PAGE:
BAGHDAD, Iraq – Iraqi police said gunmen dressed in camouflage uniforms stormed the offices of a private security firm in Baghdad Wednesday and kidnapped as many as 50 employees, while U.S. and Iraqi forces earlier discovered 24 bodies in various locations across the capital.
The armed attackers arrived at the al-Rawafid Security Co. at 4:30 p.m. local time and forced the workers into seven vehicles, an Interior Ministry official said. The company is in Zayouna, a mixed Sunni-Shiite neighborhood in eastern Baghdad.
U.S. soldiers and Iraqi police found 24 bodies — most handcuffed and strangled — while conducting patrols across Baghdad. Gunfire, explosions and violence elsewhere killed at least seven others.
Meanwhile, Iraq's Shiite vice president, signed a presidential decree calling parliament into session, breaking a political stalemate that had delayed the creation of a unity government.
An American military patrol found 18 of the bodies — all males — in an abandoned minibus Tuesday night on a road between two notorious mostly Sunni west Baghdad neighborhoods.
The bodies were brought to Yarmouk Hospital and lined up on stretchers for identification. Most had bruising indicating they were strangled and two were shot, said Dr. Muhanad Jawad, who initially thought they had been hanged. Police believed at least two of the men were foreign Arabs.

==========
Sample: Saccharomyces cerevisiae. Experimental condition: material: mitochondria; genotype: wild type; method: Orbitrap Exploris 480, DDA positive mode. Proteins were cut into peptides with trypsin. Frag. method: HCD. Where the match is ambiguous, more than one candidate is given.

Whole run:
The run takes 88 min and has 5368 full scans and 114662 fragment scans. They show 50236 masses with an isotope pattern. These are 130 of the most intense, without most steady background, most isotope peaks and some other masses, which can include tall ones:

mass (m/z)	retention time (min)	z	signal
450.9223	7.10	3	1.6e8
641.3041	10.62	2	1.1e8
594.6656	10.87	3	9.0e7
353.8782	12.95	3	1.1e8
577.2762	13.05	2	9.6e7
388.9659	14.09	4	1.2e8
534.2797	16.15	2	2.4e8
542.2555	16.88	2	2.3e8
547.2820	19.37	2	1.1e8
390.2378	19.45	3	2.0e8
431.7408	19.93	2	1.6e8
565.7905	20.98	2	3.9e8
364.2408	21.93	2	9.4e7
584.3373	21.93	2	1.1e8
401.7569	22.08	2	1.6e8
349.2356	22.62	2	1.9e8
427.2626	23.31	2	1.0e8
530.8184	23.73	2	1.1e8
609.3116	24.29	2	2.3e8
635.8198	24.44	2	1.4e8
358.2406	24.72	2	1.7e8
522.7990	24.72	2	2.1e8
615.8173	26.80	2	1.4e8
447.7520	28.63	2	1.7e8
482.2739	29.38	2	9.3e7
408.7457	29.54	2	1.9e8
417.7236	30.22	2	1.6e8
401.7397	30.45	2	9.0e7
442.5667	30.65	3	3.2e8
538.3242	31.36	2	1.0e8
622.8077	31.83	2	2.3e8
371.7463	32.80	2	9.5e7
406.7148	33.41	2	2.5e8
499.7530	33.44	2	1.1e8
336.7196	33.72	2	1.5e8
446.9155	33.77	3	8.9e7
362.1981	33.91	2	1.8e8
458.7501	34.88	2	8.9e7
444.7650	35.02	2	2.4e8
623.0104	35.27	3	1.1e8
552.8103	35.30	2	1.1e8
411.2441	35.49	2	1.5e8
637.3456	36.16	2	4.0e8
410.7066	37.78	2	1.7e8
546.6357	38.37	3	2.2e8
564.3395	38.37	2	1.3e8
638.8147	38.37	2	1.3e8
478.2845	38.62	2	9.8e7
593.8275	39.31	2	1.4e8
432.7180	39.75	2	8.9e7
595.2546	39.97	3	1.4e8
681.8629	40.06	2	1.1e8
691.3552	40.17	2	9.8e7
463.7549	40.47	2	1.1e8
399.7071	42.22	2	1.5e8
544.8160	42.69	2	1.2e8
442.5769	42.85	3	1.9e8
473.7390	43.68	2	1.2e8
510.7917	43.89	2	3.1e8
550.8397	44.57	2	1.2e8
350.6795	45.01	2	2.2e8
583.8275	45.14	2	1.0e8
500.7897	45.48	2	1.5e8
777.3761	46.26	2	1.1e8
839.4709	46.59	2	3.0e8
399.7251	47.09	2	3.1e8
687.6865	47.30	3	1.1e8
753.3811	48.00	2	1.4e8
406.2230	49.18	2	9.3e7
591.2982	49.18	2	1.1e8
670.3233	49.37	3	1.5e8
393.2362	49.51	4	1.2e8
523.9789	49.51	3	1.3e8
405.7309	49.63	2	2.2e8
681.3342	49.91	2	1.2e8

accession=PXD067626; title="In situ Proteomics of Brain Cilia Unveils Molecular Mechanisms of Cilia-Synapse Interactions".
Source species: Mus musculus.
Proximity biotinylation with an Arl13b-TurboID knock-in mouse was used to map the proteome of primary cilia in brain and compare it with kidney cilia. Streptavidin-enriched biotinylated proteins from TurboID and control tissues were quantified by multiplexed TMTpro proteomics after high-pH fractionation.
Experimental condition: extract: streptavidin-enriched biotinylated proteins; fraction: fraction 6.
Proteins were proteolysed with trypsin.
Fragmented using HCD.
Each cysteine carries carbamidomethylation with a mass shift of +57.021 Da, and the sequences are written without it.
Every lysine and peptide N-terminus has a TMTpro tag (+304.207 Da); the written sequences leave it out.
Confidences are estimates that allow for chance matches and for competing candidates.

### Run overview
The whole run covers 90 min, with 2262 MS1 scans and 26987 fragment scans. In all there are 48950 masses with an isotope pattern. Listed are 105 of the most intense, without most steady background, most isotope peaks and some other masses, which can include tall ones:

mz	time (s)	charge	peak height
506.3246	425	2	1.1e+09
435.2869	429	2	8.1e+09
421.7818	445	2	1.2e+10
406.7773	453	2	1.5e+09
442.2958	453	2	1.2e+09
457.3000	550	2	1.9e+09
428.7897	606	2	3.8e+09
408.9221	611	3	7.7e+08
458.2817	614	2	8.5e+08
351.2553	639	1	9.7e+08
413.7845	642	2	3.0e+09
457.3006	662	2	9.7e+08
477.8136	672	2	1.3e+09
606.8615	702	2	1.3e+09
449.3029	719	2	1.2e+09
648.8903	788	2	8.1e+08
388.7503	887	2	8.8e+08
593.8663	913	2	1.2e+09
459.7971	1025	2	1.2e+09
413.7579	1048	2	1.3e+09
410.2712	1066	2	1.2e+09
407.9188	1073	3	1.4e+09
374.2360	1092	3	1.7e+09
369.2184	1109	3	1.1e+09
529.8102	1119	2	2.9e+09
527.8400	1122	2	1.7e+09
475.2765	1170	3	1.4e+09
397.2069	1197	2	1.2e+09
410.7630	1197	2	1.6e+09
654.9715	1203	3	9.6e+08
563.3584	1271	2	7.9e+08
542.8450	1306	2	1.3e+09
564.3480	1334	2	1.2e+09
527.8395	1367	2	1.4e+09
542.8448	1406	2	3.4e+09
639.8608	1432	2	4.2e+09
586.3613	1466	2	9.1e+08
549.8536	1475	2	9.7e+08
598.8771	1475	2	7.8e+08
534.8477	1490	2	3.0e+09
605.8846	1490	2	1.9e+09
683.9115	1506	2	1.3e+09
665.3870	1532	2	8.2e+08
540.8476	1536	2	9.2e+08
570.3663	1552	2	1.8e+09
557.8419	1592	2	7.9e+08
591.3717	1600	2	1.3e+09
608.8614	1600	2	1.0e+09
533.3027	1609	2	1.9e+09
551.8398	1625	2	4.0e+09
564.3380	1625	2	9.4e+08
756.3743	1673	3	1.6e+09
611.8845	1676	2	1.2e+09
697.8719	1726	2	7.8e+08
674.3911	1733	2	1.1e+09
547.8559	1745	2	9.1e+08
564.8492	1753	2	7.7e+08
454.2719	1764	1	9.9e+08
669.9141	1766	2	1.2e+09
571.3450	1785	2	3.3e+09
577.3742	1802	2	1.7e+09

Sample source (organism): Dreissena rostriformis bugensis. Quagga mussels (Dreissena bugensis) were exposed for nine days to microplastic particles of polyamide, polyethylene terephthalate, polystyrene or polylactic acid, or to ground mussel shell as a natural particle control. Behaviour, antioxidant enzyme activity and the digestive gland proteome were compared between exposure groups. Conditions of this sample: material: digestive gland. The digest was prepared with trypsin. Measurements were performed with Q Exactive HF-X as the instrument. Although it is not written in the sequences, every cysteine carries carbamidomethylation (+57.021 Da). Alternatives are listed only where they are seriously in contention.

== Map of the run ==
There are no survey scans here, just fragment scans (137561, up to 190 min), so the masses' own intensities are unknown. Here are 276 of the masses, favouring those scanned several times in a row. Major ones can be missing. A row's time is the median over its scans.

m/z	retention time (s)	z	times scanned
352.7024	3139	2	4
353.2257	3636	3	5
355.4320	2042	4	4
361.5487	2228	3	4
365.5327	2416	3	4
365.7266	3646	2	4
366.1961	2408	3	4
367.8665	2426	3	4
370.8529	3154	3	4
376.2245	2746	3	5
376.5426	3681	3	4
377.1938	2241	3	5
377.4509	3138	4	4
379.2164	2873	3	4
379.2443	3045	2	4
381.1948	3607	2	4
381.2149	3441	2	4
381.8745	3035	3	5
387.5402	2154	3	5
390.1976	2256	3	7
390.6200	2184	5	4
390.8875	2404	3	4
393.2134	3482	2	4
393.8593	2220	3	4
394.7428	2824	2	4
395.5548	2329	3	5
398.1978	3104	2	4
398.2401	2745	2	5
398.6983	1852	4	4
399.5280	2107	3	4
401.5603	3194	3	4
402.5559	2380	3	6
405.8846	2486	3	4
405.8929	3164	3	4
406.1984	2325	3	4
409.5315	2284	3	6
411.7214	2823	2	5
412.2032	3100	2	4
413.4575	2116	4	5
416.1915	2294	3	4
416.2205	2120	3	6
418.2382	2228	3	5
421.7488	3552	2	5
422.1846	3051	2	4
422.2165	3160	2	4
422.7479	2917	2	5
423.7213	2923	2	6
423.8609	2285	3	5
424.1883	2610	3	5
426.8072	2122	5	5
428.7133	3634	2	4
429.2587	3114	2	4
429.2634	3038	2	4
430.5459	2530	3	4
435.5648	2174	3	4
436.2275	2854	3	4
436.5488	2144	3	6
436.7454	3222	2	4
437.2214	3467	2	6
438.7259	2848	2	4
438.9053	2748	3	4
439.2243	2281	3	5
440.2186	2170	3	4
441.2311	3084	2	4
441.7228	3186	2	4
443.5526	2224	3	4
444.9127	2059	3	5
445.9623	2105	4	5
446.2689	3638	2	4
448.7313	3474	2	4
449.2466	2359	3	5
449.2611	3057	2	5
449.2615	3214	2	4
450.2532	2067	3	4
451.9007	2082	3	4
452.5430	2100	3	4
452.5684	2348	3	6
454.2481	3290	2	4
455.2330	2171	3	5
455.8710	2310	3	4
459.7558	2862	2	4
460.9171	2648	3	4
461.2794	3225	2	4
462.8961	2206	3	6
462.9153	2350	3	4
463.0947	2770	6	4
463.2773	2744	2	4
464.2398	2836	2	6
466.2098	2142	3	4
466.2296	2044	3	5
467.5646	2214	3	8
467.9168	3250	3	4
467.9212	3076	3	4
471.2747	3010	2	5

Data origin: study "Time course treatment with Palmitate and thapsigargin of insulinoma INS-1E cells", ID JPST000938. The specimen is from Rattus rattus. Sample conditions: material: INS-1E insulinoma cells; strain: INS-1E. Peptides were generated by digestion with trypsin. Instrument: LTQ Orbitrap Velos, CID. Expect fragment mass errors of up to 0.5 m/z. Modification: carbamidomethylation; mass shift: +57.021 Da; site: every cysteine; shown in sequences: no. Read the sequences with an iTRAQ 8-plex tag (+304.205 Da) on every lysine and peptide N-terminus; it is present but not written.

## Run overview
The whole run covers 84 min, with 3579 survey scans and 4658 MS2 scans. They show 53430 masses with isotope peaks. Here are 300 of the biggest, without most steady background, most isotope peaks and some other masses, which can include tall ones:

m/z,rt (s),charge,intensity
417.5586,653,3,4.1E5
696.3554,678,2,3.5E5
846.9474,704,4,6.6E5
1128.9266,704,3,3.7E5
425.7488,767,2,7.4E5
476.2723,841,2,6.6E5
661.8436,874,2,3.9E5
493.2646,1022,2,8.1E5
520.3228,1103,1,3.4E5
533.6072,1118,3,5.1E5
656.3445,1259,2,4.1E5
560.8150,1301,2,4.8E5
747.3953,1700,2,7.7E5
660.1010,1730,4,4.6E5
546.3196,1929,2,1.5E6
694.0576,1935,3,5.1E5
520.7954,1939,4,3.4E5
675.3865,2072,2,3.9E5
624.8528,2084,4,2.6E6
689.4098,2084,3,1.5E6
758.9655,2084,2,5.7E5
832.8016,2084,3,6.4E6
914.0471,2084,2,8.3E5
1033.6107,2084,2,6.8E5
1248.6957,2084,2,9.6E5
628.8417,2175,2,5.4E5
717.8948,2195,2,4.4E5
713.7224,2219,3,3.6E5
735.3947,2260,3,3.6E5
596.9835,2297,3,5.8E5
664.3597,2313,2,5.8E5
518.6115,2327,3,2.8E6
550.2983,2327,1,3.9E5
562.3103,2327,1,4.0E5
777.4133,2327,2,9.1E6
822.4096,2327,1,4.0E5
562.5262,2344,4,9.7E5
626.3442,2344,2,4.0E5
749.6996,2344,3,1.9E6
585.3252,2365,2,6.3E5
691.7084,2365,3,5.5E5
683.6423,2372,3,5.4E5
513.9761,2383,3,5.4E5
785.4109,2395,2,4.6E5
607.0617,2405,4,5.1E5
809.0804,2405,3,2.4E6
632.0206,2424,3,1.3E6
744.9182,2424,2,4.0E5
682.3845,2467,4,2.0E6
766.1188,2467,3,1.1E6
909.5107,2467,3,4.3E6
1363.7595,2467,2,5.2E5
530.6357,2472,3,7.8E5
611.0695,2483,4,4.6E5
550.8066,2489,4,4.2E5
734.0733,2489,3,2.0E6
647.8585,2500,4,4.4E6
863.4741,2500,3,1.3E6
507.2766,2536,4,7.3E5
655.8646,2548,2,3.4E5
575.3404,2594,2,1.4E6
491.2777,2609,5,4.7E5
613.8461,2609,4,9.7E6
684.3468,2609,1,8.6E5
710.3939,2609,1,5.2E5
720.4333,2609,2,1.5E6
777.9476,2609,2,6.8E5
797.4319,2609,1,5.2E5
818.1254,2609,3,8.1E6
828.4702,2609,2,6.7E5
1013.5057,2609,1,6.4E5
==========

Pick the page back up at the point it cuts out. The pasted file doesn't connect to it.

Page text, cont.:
Police found the bodies of six more men — four of them strangled and two shot — in other parts of the city.
The gruesome discoveries followed a surge of sectarian violence unleashed by the Feb. 22 bombing of a sacred Shiite shrine in the central city of Samarra and reprisal attacks against Sunni mosques and clerics. Sectarian killing has diminished in recent days, but other attacks have increased, the Defense Ministry reported Tuesday.
A string of explosions Wednesday killed at least four people — including two young boys — in the capital, police said.
One bomb hidden under a parked car near the University of Technology detonated as police from the interior minister's protection force were driving through central Baghdad, killing two officers, police said. Five other people, including a policemen, were injured in the blast. The minister was not in the convoy at the time, police said.
Another bomb missed an American convoy on the northern outskirts of Baghdad and killed two Iraqi boys who were selling gasoline by the roadside, police said. He estimated their age at 10 or 11.
At midday, an Iraqi patrol saw four gunmen pull a man from the trunk of a car and shoot him to death in west Baghdad, police reported. They said the patrol tried to intercede, but the gunmen fired at them and fled.
Among the reported deaths was a U.S. soldier who was killed by a roadside bomb Tuesday near the northwestern city of Tal Afar. Four other soldiers were wounded in the attack, the military said.
Vice President Adil Abdul-Mahdi's signature Wednesday on an executive order opened the way for the much-delayed first session of the parliament elected Dec. 15 — and also signaled fundamental disagreement within the once-unified majority Shiite ranks.